Skift: Was there anything during your tenure as CMO that went really well that you weren’t necessarily expecting to go well? Then on the flip side of the coin, what was something, such as a marketing campaign, that was anticipated to do well and maybe missed a few marks or fell short somehow?
McDonald: In 2014 we launched a flight cancellation campaign. This campaign was ‘micro moments,’ as we call it, of where can we win in the search, specifically mobile, space with a campaign. We built what we call flight cancellation technology. When we saw bad weather, this was our chance to target road travelers looking for a place to spend the night to escape the nasty weather if their flights were cancelled and this campaign was very successful for us.
Also, we know that a lot of our customers are driving to our hotels in their cars. We took our technology and we transferred it to a traffic campaign, and think about this. We’re monitoring highway traffic across the country, so when there’s certain moments that we know that there’s heavy traffic and there’s a Red Roof close by we are serving ads as the customers are looking for hotels. For them it’s a place to stay because they want to get out of traffic and we saw 180 percent increase in phone calls.
We saw a 400 percent conversion rate and a 225 percent increase in bookings from that campaign. I’m really proud and excited and this campaign is just a cherry on the top as far as CMOs are concerned.
The opposite was our app. You have to invest and you really have to do the right research if you want to launch an app, and it fell short. I would say the app was not my finest moment. This year actually is the year that we are looking at redesigning our platform for desktop and mobile web. The whole of our digital platforms are getting redesigned this year, so more to come on that.
Skift: Why do you feel like the app didn’t work?
McDonald: I would say that we were too quick to launch it. The thing that I learned is that you really have to take your time, and you really have to invest properly. You can’t set a budget and say, ‘this is the budget for the app.’ You really have to understand how your customers are interacting with the app and then decide what the investment should be.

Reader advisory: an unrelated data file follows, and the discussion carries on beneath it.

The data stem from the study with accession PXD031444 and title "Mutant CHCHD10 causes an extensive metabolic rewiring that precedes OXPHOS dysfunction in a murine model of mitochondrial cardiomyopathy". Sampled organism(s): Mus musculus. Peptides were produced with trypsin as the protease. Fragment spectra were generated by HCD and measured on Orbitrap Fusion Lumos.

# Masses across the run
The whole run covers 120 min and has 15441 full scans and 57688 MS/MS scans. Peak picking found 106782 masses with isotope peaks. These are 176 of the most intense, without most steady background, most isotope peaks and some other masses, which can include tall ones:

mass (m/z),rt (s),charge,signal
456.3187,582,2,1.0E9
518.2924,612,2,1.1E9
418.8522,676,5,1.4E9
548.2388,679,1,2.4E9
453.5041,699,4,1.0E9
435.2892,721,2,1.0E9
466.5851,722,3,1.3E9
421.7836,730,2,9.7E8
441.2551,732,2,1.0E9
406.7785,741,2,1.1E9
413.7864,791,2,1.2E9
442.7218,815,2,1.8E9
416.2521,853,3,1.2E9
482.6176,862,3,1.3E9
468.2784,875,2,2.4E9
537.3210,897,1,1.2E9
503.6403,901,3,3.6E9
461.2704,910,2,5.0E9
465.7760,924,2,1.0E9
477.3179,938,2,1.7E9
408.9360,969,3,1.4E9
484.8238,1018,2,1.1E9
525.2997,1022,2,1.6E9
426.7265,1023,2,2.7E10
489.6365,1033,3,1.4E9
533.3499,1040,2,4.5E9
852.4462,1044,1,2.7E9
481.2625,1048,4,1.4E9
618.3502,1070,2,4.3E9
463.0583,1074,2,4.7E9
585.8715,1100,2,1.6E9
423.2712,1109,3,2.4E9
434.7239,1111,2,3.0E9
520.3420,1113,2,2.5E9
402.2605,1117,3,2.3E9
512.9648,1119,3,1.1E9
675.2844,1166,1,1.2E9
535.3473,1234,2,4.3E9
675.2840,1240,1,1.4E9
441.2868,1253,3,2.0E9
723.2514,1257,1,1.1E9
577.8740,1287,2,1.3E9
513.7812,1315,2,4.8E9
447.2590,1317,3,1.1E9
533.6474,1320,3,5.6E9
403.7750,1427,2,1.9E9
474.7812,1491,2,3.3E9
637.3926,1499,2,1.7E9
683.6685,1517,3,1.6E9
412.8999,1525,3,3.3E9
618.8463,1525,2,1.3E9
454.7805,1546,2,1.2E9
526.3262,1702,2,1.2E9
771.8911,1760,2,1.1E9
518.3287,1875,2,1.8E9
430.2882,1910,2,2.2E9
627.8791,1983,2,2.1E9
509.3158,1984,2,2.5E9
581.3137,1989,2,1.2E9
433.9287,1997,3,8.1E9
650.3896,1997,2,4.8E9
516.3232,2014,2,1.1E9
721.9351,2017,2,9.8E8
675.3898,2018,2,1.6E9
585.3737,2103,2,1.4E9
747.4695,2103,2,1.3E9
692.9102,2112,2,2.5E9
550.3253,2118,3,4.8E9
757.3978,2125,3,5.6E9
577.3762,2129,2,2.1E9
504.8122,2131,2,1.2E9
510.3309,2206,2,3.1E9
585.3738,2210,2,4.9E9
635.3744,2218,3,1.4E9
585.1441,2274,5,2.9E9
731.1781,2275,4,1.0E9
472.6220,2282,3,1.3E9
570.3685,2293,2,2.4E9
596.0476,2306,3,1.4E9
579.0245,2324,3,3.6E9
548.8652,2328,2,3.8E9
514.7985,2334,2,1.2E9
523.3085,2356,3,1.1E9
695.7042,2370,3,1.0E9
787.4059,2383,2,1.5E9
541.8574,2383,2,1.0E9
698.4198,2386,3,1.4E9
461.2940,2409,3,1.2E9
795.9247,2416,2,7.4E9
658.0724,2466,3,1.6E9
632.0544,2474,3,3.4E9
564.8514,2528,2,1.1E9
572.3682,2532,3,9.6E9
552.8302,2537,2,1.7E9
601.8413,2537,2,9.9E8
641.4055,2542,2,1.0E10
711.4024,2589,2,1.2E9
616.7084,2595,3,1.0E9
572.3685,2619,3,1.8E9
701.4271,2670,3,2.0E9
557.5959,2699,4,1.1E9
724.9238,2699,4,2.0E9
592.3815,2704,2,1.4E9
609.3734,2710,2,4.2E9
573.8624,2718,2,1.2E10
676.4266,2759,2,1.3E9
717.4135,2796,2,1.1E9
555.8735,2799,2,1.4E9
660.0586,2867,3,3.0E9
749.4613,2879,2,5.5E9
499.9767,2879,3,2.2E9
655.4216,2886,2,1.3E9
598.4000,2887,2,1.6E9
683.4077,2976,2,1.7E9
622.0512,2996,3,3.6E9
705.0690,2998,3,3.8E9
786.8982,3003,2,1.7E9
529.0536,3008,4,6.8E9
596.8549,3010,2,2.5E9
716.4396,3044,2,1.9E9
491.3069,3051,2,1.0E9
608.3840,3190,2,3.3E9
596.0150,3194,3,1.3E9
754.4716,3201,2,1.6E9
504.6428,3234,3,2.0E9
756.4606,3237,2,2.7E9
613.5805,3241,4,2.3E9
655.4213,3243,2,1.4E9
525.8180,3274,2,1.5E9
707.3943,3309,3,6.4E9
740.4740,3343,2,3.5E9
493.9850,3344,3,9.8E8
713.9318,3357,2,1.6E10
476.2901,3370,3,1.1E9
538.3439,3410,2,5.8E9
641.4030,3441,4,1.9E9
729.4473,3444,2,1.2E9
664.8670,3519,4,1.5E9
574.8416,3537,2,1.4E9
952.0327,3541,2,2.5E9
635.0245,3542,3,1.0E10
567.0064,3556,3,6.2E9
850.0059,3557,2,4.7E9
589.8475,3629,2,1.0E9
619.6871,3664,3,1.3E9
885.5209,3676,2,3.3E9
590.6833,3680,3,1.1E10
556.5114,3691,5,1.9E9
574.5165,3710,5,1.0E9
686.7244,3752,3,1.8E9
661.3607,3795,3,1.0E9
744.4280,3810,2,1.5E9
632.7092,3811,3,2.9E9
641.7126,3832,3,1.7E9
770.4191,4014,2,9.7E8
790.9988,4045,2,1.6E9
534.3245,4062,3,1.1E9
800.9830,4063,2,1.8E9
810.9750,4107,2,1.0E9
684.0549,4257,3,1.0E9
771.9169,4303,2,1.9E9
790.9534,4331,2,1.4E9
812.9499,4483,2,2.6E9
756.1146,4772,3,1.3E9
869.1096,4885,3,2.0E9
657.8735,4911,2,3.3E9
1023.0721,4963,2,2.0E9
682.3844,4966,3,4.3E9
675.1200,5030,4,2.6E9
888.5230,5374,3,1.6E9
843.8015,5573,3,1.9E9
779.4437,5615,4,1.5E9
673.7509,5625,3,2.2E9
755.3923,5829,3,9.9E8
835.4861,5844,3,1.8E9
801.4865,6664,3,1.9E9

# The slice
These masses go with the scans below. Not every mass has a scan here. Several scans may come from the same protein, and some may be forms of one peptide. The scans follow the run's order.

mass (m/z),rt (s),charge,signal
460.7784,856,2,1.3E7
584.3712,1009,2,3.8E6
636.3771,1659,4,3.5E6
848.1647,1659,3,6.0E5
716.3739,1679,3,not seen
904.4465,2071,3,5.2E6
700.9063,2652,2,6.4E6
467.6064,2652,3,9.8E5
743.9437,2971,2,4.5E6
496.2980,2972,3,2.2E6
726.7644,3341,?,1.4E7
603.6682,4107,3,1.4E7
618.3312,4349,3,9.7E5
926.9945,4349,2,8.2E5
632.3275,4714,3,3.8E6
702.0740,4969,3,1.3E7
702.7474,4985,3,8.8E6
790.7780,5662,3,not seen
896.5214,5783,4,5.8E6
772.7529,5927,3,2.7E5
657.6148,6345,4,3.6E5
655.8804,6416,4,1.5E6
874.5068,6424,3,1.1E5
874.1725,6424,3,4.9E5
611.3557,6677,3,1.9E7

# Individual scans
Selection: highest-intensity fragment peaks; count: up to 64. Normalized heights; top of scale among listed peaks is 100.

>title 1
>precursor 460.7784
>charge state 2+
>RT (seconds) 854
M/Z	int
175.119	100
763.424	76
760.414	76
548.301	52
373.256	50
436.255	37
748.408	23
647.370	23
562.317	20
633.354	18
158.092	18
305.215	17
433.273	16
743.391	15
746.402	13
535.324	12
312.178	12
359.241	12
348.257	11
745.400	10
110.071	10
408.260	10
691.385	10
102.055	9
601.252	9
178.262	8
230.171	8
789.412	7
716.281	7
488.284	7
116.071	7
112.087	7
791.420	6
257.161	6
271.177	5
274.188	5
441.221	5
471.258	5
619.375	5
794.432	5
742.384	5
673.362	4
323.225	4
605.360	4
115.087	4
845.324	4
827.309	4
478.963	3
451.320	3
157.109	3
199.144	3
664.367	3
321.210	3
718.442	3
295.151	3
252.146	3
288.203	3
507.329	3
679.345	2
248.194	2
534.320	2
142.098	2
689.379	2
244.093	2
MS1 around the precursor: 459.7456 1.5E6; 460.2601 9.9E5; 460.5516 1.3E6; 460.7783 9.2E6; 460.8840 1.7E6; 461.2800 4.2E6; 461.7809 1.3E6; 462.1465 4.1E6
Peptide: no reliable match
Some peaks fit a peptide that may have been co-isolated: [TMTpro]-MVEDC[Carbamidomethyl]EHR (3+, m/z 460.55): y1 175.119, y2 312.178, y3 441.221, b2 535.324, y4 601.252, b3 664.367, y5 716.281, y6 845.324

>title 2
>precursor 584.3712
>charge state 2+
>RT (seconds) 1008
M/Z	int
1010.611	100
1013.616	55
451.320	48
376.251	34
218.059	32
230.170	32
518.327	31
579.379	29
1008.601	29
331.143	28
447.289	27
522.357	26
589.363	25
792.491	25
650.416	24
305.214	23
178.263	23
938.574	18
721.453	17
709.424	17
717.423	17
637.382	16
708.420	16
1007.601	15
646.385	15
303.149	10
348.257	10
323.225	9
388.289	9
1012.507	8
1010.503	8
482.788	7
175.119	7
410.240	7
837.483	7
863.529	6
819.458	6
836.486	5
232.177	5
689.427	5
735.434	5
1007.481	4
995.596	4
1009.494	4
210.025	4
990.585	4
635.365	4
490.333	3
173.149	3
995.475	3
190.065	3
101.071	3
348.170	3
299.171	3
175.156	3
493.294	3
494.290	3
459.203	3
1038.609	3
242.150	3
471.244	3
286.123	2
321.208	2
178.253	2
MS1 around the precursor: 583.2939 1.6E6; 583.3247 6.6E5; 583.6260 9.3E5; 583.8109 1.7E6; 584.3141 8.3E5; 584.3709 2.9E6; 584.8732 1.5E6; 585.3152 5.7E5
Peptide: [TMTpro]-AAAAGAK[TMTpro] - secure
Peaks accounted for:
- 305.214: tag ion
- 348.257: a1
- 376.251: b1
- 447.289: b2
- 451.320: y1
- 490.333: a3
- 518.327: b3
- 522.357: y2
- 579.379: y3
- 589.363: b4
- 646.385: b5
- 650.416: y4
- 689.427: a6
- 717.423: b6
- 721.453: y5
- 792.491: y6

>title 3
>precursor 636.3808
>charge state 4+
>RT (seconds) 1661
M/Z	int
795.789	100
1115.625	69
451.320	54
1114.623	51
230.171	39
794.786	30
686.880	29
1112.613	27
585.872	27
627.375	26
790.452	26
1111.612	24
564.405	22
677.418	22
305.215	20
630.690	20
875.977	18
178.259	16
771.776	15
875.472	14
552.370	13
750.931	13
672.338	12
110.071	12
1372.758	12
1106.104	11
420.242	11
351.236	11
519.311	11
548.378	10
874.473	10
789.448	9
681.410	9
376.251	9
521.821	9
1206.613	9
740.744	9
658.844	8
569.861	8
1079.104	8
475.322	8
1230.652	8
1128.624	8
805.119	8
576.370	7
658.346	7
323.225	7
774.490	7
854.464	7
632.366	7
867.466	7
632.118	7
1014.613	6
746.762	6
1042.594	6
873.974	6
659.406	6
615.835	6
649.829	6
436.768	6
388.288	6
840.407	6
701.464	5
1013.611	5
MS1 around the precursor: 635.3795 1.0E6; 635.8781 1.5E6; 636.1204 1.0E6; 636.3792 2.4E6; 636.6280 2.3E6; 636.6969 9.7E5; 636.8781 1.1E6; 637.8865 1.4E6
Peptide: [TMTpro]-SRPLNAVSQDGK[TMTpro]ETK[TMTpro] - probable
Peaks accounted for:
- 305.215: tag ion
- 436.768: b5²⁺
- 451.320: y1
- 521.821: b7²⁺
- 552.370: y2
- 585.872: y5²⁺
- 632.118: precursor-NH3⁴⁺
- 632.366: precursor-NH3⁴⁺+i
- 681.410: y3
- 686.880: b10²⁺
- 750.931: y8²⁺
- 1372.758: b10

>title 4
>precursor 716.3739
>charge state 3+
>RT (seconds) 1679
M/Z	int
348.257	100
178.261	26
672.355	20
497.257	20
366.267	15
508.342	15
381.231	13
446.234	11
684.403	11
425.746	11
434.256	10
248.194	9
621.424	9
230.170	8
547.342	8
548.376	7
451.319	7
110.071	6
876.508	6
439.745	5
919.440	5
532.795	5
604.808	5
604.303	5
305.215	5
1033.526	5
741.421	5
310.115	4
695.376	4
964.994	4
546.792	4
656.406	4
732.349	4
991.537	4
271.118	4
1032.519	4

Skift: When thinking about other hotels that are in the same space as Red Roof, and thinking about whether or not they have an app, do you think content from an app is something that economy hotel guests are looking for as part of the guest experience?
McDonald: I would say that it depends on what features and functions the app has. What we noticed is that what our customers really want to know, and that’s why we landed on Experience pages with the website with a responsive design, is they really want to know what’s in the local area.
Our hotels don’t have restaurants. They want to know first and foremost, where can I take my family or where can I go eat? Very simple question. What’s in the local area? Those are the types of things that our customers are asking or seeking and that’s how we answer the questions. We believe that that type of content is what they need today.
Skift: In terms of social media, is Facebook marketing dead? Which social channels have been working for you?
McDonald: Facebook isn’t dead for us and we’ve actually had a lot of success with Facebook through campaigns. We actually have over a million likes on Facebook. We handle all of our social media in-house. It is not done by an agency. We use Twitter more as a service base.
We just started campaigns for Instagram and we are pet friendly so we do have a, “Go more, go pets,” campaign. Instagram is a really big focus for us this year. Guests love to show-off their pets. They’re family and we treat pets like family and that’s always been part of our philosophy.
This series is presented by Boxever. The Skift content team maintains complete editorial control over these interviews and the selection of subjects.